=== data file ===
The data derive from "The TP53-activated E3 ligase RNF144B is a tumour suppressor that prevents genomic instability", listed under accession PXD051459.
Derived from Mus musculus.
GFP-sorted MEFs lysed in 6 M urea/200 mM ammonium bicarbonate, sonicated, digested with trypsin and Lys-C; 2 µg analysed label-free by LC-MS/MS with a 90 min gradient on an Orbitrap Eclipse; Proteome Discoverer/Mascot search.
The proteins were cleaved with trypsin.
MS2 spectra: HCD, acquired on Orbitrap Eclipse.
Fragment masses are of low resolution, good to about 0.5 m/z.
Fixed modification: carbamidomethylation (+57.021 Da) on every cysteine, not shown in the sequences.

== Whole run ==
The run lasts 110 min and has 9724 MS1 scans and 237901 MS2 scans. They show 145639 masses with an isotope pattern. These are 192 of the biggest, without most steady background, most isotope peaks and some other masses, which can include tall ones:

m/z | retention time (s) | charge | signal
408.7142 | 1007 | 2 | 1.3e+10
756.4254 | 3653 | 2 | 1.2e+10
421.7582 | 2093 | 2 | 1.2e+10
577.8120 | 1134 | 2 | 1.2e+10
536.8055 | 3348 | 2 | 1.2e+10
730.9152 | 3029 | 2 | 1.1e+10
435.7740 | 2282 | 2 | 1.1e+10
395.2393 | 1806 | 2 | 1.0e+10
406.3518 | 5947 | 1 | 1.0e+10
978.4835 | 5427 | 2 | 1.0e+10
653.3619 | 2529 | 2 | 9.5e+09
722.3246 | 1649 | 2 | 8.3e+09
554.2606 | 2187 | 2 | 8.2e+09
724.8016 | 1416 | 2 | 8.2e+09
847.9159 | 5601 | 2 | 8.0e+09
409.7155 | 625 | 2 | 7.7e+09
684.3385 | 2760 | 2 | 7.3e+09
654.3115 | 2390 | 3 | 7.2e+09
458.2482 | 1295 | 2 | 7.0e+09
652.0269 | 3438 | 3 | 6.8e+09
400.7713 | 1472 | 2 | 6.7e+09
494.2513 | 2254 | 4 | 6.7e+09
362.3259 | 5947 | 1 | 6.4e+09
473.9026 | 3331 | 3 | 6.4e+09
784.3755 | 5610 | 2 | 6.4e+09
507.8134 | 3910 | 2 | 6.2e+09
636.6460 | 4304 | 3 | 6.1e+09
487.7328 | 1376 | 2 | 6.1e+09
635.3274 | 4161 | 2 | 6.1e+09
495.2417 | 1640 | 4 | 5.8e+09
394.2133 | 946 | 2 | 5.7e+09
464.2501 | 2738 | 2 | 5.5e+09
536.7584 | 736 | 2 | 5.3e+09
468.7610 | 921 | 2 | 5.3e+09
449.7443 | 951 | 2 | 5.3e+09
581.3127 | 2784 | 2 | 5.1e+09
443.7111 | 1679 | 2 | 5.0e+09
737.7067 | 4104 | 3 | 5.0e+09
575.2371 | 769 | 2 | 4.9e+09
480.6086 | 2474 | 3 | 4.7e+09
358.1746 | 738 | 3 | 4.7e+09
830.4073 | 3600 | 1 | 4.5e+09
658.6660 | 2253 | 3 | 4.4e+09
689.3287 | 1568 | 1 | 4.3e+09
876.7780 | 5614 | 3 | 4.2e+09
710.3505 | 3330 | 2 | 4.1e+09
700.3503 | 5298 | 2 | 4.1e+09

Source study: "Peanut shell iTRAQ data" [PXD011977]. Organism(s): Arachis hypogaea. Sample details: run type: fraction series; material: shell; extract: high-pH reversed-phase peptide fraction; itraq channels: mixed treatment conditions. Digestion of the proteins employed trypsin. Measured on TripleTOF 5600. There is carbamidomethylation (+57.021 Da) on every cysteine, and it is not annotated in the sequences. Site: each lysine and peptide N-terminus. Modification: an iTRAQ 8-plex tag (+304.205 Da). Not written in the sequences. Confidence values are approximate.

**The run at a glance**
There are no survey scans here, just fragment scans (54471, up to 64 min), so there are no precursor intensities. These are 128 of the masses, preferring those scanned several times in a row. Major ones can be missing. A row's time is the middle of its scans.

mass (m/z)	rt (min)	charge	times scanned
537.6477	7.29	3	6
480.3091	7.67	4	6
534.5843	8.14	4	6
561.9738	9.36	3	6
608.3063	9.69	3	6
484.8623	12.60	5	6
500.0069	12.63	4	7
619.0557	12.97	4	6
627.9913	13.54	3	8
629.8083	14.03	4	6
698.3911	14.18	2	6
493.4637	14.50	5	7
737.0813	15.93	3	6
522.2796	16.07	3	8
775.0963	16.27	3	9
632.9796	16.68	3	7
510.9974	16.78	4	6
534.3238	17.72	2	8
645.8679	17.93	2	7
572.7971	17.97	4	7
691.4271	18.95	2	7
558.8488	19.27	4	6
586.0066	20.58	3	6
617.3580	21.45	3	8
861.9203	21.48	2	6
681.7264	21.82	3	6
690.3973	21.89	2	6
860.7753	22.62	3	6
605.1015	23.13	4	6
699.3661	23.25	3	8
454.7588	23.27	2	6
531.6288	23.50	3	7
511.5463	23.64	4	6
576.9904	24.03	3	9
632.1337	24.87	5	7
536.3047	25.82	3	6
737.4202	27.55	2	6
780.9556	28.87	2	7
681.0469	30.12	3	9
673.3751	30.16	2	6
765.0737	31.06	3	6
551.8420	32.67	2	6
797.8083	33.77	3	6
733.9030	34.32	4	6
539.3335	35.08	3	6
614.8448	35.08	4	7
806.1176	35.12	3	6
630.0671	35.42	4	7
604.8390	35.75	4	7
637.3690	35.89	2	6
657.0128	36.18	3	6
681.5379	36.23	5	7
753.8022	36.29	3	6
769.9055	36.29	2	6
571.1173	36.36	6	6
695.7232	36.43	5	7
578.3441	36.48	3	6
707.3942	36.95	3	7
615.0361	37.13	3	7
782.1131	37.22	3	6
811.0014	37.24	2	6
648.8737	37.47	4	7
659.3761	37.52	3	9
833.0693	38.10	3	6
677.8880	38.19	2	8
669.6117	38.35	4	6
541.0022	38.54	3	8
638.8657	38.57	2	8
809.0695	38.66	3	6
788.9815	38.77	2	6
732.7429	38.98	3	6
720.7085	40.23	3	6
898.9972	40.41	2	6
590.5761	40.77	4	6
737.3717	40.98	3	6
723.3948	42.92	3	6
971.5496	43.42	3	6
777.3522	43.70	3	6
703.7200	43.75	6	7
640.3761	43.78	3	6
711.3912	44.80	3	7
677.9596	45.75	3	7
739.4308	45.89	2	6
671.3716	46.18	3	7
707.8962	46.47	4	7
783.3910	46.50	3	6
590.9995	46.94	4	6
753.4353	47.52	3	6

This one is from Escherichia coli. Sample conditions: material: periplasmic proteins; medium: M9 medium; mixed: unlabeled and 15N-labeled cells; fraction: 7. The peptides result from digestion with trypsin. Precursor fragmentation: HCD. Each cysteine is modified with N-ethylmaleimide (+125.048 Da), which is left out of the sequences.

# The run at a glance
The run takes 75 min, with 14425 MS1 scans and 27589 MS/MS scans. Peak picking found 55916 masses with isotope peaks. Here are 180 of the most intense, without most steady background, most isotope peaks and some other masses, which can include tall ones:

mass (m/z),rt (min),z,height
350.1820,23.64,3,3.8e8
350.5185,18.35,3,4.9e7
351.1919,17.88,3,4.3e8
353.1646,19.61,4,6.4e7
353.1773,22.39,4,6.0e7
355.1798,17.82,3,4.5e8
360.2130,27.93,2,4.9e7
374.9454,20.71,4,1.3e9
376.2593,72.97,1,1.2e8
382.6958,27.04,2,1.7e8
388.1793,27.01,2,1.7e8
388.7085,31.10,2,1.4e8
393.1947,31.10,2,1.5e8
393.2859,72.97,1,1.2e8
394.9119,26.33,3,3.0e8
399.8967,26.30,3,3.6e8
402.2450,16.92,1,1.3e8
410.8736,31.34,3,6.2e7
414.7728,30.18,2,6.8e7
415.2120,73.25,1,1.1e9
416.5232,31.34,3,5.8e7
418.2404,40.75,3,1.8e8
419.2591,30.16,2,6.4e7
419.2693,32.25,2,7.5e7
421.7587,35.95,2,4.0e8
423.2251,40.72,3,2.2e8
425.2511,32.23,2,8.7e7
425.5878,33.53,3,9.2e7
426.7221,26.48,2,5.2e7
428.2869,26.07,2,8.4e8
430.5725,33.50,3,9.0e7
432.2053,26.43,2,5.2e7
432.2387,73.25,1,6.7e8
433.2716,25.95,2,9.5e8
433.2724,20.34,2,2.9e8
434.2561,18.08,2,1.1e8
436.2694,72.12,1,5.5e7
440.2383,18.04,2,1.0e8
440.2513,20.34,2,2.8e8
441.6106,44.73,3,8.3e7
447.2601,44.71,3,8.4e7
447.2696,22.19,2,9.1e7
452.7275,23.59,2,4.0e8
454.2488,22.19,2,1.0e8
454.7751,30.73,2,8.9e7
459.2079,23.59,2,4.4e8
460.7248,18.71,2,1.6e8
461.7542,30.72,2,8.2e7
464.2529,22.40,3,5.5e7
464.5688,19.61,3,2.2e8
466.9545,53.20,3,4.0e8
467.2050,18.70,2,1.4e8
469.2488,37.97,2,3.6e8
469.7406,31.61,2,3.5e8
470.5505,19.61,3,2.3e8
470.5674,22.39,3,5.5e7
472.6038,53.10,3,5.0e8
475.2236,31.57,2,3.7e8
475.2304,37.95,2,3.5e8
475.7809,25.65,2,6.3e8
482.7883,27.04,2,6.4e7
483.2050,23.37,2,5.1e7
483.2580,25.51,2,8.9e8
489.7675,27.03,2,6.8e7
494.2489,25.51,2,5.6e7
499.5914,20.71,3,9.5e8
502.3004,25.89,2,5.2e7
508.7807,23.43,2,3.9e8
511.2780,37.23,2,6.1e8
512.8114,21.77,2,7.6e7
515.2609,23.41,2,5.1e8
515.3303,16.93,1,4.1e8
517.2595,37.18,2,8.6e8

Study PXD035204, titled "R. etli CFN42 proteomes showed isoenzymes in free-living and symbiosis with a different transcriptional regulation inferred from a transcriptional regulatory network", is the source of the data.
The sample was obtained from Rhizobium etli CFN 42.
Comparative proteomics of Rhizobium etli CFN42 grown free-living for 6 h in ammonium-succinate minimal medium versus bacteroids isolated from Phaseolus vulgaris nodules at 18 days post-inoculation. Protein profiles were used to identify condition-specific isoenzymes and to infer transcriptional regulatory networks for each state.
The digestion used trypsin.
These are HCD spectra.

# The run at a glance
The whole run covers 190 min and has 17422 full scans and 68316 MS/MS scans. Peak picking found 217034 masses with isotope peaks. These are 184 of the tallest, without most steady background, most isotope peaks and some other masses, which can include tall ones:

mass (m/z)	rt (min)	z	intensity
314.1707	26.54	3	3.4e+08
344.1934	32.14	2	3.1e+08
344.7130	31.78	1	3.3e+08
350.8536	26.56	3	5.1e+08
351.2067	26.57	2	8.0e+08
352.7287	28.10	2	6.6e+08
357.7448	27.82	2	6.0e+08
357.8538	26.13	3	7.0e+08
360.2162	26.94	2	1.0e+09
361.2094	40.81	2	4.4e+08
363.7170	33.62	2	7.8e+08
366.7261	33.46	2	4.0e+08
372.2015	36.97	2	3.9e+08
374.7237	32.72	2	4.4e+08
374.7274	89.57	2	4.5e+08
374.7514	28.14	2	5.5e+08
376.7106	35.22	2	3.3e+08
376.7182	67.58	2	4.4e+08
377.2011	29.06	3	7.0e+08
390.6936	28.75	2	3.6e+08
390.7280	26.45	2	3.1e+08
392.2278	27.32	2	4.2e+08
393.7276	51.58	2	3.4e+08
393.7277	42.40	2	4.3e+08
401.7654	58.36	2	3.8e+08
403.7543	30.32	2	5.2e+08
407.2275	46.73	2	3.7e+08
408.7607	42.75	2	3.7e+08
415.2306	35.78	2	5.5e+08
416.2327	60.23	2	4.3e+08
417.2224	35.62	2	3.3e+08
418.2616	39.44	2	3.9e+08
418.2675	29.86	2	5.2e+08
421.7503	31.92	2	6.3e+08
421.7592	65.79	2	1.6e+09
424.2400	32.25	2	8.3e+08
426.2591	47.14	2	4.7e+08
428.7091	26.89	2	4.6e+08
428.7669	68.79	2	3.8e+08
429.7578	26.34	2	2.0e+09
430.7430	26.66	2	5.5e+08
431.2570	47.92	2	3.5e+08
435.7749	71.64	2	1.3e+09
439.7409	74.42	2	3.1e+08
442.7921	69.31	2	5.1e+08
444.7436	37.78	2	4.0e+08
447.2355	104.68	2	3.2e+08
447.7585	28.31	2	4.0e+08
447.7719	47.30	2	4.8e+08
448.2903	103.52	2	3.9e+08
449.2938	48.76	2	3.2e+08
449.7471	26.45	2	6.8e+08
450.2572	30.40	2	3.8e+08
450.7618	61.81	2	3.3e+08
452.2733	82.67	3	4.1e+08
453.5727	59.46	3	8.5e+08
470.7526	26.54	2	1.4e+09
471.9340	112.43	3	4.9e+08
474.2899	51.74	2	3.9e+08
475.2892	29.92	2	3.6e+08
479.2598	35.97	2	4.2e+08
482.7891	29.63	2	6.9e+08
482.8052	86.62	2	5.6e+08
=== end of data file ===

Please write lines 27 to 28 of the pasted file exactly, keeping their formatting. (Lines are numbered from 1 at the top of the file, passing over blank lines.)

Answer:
684.3385 | 2760 | 2 | 7.3e+09
654.3115 | 2390 | 3 | 7.2e+09